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Existing home sales rate increases 10.0 percent in September

Dennis Norman

Dennis Norman

Today’s existing home sales report from theNational Association of REALTORS(R) shows existing home sales in September were at at a seasonally adjusted-annual rate of 4.53 million units which is an increase of 10.0 percent from August but is a a decline of 19.1 percent from a year ago.

Prices drop for third consecutive month in September-

The median home price in the U.S. in August was $171,700, a decrease of 3.3 percent from August’s revised median price of $177,500 and a decrease of 2.4 percent from a year ago when the median price was $175,900.

Inventory levels decrease for the month- still up from a year ago-

The number of existing homes on the market decreased in September by 1.9 percent to 4.04 million homes, but is up 8.9 percent from a year ago when there were 3.71 million homes for sale. Based upon the current rate of sales the supply that this inventory translates into dropped by 10.8 percent to 10.7 months from 12.0 months in August, but is still 33.8 percent higher than a year ago when the supply was only 8.0 months.

Metro Home Sales and Prices –

NAR publishes existing home sales for 20 major metropolitan areas of the U.S. Highlights from that report for September include:

  • None of the 20 metro areas saw increased sales from the year before…in fact, all but 2 of the 20 metros saw double-digit decreases in sales in September 2010 vs September 2009.
  • Miami/Ft Lauderdale, FL had the lowest decrease in sales from a year ago with a 6.7 percent decrease.
    • San Diego, CA had the second lowest decrease in sales from a year ago with a 9.1 percent decrease.
    • San Antonio, TX had the third lowest decrease with a 10.7 percent decrease from a year ago.
  • Thirteen of the metros had a decrease in home prices from September 2009 to September 2010 led by Atlanta with a decrease of 11.2 percent. Phoenix came in a close second with a 11.0 percent decrease in home prices.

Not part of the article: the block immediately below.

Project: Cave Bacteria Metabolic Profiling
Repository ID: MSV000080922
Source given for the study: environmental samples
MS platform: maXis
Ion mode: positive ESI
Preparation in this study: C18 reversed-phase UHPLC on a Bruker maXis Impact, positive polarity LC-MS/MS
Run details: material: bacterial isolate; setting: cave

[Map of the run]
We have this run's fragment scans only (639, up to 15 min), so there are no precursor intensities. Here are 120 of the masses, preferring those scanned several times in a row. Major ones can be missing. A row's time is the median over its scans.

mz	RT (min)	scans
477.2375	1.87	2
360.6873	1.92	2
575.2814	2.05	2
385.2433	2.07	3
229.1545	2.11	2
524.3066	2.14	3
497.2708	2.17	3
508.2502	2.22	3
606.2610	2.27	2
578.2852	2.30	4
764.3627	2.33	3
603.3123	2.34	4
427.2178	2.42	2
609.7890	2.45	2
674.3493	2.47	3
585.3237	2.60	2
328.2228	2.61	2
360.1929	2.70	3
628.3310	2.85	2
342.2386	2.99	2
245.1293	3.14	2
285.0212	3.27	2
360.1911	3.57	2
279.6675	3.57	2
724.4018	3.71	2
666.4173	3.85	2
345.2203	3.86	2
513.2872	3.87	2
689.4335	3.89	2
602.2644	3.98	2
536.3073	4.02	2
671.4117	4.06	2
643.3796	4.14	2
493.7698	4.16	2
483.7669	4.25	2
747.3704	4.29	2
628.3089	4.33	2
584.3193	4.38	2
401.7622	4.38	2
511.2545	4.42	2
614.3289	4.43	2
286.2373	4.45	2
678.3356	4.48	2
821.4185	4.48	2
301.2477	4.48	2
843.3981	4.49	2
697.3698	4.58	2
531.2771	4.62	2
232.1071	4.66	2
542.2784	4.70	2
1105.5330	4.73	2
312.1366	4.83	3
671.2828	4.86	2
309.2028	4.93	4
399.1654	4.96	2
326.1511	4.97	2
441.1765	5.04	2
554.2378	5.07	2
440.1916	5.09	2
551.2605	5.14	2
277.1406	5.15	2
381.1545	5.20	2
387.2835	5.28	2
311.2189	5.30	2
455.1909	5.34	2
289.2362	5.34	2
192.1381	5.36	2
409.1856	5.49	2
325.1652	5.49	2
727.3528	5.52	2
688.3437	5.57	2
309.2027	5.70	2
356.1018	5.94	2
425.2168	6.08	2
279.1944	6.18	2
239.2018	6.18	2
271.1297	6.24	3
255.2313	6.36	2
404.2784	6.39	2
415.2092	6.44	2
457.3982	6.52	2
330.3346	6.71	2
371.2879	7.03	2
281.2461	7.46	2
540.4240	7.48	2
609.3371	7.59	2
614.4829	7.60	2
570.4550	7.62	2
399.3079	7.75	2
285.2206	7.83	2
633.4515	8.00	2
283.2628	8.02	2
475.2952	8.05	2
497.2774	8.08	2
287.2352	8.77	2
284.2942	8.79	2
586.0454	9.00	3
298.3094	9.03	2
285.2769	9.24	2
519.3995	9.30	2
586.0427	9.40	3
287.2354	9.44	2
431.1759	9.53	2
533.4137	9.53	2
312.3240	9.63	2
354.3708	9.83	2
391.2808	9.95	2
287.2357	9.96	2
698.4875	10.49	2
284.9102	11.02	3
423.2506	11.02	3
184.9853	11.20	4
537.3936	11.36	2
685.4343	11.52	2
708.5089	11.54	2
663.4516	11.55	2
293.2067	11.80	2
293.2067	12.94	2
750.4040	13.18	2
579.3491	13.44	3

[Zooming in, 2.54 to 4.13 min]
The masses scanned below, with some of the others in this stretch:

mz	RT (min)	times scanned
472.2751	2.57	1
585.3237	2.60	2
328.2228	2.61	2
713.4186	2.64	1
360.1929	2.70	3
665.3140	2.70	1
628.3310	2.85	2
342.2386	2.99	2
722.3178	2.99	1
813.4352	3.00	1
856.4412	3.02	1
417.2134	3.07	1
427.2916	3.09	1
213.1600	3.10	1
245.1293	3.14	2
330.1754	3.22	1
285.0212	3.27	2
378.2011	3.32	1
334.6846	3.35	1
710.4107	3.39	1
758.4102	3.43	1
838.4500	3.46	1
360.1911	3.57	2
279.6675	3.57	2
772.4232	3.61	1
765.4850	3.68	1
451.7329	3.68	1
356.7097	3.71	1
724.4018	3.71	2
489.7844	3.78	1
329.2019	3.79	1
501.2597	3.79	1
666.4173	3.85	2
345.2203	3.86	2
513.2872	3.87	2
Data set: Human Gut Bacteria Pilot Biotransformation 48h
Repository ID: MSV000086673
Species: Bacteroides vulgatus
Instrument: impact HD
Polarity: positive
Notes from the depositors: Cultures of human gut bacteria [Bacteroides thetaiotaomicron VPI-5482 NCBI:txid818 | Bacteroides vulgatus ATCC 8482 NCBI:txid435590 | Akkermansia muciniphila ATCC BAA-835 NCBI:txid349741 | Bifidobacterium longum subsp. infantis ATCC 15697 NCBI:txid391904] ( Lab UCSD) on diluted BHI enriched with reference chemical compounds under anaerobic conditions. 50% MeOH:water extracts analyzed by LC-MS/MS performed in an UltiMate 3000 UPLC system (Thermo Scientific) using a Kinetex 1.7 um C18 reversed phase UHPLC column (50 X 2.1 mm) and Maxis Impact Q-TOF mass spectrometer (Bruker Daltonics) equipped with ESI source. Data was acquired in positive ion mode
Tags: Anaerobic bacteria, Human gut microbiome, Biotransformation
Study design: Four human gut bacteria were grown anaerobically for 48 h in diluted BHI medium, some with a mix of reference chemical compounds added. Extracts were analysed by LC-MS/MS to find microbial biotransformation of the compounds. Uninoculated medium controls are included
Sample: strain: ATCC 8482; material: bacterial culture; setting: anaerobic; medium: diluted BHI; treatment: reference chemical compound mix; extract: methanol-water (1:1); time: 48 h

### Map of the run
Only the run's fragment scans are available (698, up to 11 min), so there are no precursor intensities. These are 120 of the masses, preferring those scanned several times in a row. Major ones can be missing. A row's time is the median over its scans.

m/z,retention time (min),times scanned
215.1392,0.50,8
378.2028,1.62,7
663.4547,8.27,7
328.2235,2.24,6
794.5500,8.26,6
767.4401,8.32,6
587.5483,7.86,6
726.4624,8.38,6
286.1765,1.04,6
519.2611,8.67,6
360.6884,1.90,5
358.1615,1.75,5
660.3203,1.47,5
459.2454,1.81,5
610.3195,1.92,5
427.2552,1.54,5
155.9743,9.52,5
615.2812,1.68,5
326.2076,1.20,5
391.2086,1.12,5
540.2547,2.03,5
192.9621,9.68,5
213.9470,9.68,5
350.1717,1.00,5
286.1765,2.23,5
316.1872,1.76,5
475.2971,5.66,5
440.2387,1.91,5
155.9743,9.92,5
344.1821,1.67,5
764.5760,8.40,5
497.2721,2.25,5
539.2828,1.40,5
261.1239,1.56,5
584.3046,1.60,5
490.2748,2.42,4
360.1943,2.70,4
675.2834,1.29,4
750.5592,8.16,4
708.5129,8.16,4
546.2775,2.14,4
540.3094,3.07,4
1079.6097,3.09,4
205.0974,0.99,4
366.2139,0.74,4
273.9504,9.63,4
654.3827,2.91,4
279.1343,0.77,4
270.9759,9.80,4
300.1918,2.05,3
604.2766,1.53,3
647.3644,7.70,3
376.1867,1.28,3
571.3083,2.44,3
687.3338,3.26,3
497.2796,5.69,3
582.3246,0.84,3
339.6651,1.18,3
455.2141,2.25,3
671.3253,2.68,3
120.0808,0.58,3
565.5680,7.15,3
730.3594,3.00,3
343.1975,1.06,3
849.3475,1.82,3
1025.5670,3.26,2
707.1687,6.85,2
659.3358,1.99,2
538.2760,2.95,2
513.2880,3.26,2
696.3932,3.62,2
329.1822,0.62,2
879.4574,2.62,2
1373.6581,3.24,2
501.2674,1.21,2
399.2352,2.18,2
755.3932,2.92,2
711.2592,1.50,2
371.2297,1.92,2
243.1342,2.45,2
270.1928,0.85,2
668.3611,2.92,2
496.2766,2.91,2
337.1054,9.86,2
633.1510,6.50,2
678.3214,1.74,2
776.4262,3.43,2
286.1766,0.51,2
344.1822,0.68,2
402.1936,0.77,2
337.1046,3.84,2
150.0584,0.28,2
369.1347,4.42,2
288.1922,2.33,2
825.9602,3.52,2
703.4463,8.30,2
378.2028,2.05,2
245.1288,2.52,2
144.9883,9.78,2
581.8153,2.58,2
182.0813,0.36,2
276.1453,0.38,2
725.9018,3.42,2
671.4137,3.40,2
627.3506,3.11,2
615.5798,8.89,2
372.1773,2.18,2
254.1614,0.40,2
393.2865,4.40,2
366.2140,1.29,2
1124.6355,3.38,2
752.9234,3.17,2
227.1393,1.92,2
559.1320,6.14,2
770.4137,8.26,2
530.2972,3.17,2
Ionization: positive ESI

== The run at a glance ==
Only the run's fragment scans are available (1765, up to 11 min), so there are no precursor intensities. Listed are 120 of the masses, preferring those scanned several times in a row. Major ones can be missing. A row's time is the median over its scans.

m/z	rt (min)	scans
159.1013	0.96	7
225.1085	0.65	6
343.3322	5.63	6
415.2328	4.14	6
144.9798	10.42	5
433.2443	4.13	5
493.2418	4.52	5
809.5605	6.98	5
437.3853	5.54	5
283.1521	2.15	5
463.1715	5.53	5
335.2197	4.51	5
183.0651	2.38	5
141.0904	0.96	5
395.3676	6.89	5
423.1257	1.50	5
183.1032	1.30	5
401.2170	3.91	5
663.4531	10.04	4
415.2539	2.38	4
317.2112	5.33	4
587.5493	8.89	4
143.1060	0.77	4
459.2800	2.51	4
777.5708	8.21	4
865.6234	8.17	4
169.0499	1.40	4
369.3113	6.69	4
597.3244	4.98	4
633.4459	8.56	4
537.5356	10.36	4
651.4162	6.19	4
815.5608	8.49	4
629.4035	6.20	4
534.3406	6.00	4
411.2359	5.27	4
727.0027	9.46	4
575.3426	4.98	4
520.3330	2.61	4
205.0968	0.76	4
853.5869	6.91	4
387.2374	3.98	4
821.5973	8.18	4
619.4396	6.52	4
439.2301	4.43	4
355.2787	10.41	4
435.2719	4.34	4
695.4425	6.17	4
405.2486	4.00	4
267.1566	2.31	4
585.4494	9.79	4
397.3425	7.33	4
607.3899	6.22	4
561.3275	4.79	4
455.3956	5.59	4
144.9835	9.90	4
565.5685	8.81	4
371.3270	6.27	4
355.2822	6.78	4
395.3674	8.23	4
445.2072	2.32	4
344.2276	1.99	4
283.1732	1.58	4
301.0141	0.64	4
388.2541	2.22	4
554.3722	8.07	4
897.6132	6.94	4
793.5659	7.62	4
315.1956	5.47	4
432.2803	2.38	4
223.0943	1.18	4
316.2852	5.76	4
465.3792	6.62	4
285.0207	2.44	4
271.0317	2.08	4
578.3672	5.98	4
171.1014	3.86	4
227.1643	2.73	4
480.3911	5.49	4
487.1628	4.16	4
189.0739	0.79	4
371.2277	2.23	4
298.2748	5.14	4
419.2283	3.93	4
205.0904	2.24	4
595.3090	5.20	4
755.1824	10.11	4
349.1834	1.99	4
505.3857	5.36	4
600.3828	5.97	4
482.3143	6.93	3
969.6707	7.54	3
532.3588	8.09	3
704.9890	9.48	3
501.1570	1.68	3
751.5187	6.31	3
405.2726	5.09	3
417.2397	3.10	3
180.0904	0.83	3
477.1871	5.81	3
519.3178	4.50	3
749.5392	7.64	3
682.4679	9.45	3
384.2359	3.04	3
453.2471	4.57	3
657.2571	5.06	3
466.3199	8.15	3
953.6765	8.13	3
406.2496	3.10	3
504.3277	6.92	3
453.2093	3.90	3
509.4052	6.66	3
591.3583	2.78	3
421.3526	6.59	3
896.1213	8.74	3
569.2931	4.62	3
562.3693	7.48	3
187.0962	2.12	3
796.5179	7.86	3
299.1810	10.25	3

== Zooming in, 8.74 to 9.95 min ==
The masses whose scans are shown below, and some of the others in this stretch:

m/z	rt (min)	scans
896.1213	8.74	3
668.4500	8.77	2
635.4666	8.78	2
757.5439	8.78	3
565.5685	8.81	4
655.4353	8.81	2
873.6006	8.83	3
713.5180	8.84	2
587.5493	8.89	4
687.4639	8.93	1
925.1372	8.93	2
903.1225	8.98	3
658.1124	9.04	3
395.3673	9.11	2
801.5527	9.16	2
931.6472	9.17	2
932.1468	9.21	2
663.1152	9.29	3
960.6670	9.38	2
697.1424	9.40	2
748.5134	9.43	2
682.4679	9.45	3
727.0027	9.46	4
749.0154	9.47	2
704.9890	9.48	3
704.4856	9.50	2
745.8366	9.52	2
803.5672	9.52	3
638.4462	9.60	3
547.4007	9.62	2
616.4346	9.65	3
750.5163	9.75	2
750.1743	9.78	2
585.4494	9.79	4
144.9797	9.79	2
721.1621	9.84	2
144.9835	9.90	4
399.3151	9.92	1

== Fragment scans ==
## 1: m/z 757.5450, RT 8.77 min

• Philadelphia saw the largest one-year increase in home prices with a 4.3 percent increase.
    • Washington, D.C. came in second with a 4.0 percent increase in home prices.
    • Boston had a 3.3 percent one -year increase in home prices making it the third highest in the US.

Lawrence Yun, NAR chief economist, said the housing market is in the early stages of recovery. “A housing recovery is taking place but will be choppy at times depending on the duration and impact of a foreclosure moratorium. But the overall direction should be a gradual rising trend in home sales with buyers responding to historically low mortgage interest rates and very favorable affordability conditions,” he said.

I don’t like “seasonally adjusted rates of sales”:

If you have been reading my posts for a while you know by now I don’t like “seasonally adjusted” numbers when artificial stimuli, such as tax-credits, can cause an unseasonal spike in sales activity. I much prefer to see the actual numbers and try to garner from them what is going on in the housing market.

The following are the ACTUAL Existing Home sales reported by NAR without any adjustment or fluff:

  • There were 379,000 existing homes sold in September which is a decrease of 8.5 percent from August and a 19.0 percent decrease from a year ago.
  • Below are highlights from each region:
    • Northeast – 64,000 homes sold in September, a decrease of 12.3 percent from August and a decrease of 20.0 percent from the year before.
    • Midwest – 82,000 homes sold in September, a decrease of 1.2 percent from August and a decrease of 25.5 percent from the year before.
    • South – 148,000 homes sold in September, a decrease of 9.2 percent from August and a decrease of 15.9 percent from the year before.
    • West – 85,000 homes sold in September, a decrease of 10.5 percent from August and a decrease of 16.7 percent from the year before.

Other highlights of the NAR Report:

  • Distressed sales accounted for 35 percent of all home sales in September, an increase from 34 percent in August.
  • First-Time homebuyers accounted for 32 percent of the home sales in September, up from 31 percent in August.
  • Investors were the buyers of 18 percent of the homes in September, down from 21 percent in August.
  • Repeat home buyers were responsible for approximately 50 percent of September’s sales, an increase from 48 percent in August.

My Take On the Numbers:

I think the overall U.S. housing market has, on average, more or less found it’s “bottom” in terms of sales. I think we are going to see sales rates bounce up and down as we go forward moving toward a somewhat sluggish recovery and, along the way, we are going to see more price movement as the market demands. In the short term, I think we are going to see some more price degradation in many markets, but my expectation would be at modest levels, before leveling off.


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